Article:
White Paper

Medical device manufacturer responsibilities under IEC 60601-1-2 for ongoing EMC compliance

Steve Hayes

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Steve Hayes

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Steve Hayes has over 30 years of experience in the product approvals industry and serves on numerous national and international standards committees.

In this white paper, Steve Hayes discusses manufacturer responsibilities under IEC 60601-1-2 for ongoing EMC compliance in the medical device industry. It emphasizes the need for continual updates to risk management files to address evolving electromagnetic disturbances, new wireless technologies, and emerging threats. Manufacturers are urged to maintain vigilance, conduct regular reviews, and take appropriate action to ensure product safety and compliance.

Understanding the Dynamic Landscape of EMC Compliance in Medical Device Manufacturing

Given the critical role of medical products, manufacturers of medical equipment have a responsibility to ensure that they continually update their risk management files with the latest, most up-to-date feedback from the real-world environment.

In the case of electromagnetic (EM) disturbances, this will always be a continuous process given the new and emerging wireless technologies that are released and deployed by electronic product manufacturers.

This paper is intended to highlight what manufacturers of medical products need to do to ensure that their product continues to meet the requirements of the applicable standard and hence regulations for medical devices and specifically electromagnetic influences that could affect the performance/safety of medical products.

The Background of EMC Safety Standards in Medical Device Manufacturing

IEC 60601-1-2:2014 +A1:2020 serves as the foundation for all assessments of electromagnetic disturbances for medical products. While commonly referred to as an EMC (electromagnetic compatibility) standard, it is more accurately described as an electromagnetic safety or resilience standard. Its primary purpose is to ensure that the product continues to function and provide its ‘essential performance’ and ‘basic safety’ in all foreseeable electromagnetic environments, including those that are not typical.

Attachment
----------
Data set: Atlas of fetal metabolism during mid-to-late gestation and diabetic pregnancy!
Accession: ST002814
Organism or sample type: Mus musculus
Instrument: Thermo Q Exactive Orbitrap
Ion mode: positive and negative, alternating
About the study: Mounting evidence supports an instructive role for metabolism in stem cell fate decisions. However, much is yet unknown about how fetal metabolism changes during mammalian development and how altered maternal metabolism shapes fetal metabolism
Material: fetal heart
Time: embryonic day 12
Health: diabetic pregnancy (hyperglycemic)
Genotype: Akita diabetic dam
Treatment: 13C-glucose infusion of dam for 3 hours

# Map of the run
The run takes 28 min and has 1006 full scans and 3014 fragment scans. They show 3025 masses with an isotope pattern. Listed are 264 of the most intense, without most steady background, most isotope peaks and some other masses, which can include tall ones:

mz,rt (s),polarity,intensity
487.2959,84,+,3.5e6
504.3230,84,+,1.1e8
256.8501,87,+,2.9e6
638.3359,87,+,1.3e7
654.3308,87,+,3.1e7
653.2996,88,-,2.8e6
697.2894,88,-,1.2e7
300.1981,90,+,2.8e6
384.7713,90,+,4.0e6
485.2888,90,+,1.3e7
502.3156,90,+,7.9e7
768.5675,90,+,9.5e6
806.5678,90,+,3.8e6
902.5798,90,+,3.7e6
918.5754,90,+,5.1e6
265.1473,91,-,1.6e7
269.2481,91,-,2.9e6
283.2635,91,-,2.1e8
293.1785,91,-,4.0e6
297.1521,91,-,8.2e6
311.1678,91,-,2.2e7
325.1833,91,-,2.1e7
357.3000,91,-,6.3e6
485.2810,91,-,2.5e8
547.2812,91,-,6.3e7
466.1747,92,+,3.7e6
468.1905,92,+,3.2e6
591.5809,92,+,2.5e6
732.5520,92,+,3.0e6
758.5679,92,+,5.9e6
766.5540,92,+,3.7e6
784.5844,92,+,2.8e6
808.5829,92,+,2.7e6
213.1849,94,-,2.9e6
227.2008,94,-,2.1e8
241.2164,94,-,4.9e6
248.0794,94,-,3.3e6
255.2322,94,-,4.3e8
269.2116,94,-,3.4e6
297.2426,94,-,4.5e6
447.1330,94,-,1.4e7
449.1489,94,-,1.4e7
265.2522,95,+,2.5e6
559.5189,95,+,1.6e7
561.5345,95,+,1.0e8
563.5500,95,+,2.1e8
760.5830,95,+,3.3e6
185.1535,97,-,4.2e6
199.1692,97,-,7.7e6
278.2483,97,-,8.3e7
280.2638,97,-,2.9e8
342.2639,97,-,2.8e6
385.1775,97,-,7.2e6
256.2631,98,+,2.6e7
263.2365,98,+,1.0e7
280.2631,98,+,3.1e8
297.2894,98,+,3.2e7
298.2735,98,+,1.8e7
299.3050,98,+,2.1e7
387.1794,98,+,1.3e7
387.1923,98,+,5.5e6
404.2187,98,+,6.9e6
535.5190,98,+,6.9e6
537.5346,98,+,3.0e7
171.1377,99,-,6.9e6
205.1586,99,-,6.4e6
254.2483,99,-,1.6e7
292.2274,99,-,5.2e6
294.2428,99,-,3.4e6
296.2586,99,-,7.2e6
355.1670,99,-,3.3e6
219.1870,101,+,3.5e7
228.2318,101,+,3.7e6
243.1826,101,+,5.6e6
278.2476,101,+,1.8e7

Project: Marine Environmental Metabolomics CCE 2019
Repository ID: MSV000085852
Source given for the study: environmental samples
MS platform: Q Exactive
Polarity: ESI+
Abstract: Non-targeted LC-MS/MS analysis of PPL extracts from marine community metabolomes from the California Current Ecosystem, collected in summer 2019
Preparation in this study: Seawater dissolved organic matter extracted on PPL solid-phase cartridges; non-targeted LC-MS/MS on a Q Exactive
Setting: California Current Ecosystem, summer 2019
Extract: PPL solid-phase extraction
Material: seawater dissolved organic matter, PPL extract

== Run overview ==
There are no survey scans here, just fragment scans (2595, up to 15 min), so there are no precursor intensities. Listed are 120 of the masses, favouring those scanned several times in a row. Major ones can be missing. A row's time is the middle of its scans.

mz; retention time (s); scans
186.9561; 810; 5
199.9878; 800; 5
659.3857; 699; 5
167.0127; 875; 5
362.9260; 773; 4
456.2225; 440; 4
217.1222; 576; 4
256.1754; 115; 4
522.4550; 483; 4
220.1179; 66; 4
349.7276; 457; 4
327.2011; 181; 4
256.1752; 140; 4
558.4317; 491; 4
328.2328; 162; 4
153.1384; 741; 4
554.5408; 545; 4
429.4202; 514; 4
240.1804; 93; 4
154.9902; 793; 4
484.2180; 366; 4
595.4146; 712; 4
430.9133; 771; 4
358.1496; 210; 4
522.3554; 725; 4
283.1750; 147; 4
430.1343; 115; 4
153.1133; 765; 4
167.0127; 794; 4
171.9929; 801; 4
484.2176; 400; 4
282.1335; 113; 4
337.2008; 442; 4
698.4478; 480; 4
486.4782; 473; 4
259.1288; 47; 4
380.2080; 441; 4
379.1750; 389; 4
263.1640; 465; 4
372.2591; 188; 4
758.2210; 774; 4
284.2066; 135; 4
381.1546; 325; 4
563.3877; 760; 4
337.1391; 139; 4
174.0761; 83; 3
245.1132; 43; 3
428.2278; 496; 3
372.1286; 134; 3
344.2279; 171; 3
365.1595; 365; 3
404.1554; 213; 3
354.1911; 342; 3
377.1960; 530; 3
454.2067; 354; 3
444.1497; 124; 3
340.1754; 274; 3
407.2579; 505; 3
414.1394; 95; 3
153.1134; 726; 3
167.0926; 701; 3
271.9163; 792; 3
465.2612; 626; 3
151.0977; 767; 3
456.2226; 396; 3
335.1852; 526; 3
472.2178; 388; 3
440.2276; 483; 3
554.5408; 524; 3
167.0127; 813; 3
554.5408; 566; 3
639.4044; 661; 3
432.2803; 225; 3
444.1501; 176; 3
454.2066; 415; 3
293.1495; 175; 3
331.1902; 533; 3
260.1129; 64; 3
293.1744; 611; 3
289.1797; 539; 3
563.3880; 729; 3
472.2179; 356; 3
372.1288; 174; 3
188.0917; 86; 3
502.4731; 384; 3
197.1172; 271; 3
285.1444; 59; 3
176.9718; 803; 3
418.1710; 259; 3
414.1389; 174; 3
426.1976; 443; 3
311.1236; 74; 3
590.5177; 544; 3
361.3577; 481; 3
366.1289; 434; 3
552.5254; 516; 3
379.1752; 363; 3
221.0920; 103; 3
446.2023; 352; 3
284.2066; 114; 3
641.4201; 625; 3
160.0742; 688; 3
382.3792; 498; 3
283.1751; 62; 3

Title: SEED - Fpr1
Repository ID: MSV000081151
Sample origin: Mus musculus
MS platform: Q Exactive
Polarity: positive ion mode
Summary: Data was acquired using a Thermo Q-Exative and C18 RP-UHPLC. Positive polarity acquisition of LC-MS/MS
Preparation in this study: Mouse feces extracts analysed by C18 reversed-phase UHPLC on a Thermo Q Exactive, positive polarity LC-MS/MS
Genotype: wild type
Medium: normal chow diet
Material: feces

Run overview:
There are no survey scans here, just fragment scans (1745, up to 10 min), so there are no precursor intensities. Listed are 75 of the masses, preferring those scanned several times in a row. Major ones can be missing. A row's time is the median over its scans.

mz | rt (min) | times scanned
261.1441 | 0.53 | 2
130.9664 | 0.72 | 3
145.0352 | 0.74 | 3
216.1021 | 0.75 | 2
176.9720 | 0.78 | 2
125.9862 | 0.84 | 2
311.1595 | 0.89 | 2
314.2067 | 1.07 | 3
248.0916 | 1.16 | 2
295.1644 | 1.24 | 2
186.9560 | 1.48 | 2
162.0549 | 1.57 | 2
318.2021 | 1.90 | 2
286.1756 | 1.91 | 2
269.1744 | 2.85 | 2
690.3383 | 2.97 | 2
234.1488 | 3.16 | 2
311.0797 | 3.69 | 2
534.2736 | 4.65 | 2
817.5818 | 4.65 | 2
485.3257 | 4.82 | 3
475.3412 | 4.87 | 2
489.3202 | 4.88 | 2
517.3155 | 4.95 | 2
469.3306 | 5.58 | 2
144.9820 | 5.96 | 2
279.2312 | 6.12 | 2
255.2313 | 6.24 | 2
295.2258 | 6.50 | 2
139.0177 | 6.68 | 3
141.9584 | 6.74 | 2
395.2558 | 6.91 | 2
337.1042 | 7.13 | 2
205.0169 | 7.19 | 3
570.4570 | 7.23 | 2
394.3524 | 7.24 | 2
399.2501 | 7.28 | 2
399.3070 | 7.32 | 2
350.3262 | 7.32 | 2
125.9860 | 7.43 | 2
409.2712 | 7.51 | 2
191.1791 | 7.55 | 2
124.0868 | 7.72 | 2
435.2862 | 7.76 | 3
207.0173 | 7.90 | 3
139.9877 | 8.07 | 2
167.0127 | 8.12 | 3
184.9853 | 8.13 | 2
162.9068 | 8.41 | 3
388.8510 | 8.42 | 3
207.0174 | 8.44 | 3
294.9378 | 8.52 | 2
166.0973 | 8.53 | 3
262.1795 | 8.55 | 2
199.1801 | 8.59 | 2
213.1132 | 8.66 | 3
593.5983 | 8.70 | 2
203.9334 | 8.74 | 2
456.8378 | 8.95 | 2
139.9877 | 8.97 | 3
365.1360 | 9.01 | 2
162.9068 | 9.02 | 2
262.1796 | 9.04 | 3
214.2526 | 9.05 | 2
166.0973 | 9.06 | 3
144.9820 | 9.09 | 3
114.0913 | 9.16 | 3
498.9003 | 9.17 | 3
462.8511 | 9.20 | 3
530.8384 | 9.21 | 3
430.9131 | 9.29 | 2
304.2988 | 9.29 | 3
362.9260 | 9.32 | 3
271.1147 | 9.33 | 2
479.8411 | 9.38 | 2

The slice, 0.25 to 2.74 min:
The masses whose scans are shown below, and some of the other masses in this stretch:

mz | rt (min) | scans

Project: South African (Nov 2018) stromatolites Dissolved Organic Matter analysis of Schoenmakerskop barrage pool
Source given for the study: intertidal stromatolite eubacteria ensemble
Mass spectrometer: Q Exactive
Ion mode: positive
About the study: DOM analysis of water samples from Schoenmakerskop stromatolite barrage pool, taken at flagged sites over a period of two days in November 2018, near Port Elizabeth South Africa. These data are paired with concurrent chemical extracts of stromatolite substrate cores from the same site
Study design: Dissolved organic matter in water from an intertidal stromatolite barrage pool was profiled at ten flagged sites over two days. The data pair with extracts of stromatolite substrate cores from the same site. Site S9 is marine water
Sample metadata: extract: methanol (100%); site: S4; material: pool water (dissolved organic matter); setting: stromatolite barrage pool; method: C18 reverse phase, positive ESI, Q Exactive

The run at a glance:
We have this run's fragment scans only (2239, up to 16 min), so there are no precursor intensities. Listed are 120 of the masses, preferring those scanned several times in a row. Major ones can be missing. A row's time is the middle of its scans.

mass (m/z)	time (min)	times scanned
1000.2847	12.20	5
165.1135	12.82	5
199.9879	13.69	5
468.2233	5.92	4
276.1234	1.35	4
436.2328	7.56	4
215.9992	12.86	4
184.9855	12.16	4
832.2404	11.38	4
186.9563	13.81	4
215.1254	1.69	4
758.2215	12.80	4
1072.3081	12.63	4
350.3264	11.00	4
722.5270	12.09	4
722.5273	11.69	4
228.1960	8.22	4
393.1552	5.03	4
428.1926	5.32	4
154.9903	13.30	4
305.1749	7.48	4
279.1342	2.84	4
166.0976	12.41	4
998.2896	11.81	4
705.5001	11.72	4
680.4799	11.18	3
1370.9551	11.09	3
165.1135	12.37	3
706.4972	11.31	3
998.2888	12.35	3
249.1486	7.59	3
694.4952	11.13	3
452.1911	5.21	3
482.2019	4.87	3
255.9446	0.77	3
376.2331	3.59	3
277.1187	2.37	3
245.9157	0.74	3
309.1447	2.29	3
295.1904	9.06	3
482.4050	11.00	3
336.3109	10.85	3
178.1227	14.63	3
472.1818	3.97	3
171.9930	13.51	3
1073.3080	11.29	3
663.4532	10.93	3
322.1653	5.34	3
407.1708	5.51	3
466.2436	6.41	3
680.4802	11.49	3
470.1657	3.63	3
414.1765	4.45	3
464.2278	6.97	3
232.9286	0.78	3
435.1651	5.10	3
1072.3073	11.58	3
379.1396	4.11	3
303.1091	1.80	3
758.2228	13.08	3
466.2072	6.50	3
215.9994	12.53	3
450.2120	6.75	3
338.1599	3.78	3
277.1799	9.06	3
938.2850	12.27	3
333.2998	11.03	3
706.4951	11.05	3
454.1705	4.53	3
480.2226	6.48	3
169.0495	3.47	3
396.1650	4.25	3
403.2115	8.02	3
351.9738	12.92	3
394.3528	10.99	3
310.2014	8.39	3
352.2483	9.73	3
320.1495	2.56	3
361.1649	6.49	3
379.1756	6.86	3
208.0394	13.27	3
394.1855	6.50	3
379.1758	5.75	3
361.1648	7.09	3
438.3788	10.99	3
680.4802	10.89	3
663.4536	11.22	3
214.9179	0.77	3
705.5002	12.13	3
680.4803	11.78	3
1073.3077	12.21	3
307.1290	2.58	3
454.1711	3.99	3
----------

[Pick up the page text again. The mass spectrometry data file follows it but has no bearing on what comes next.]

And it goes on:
Supplementary to IEC 60601-1-2, specific types of medical products may have modified requirements outlined in Part 2 standards, which detail specific aspects of the equipment type. All these standards are linked to the risk assessments required by ISO 14971 and risk management. This is an essential aspect of assessing a product’s characteristics against the hazards and harm that could arise if potential hazards are not properly addressed.

In the case of electromagnetic (EM) hazards, many foreseeable risks have already been integrated into the requirements of the standard. A notable amendment to IEC 60601-1-2 was published in 2020, introducing additional tests to mitigate the threat posed by the widespread use of RFID (Radio Frequency Identification) systems. While this update addresses that specific threat to medical products, it does not encompass other emerging threats from Electronic Article Surveillance (EAS) systems, which are increasingly utilized.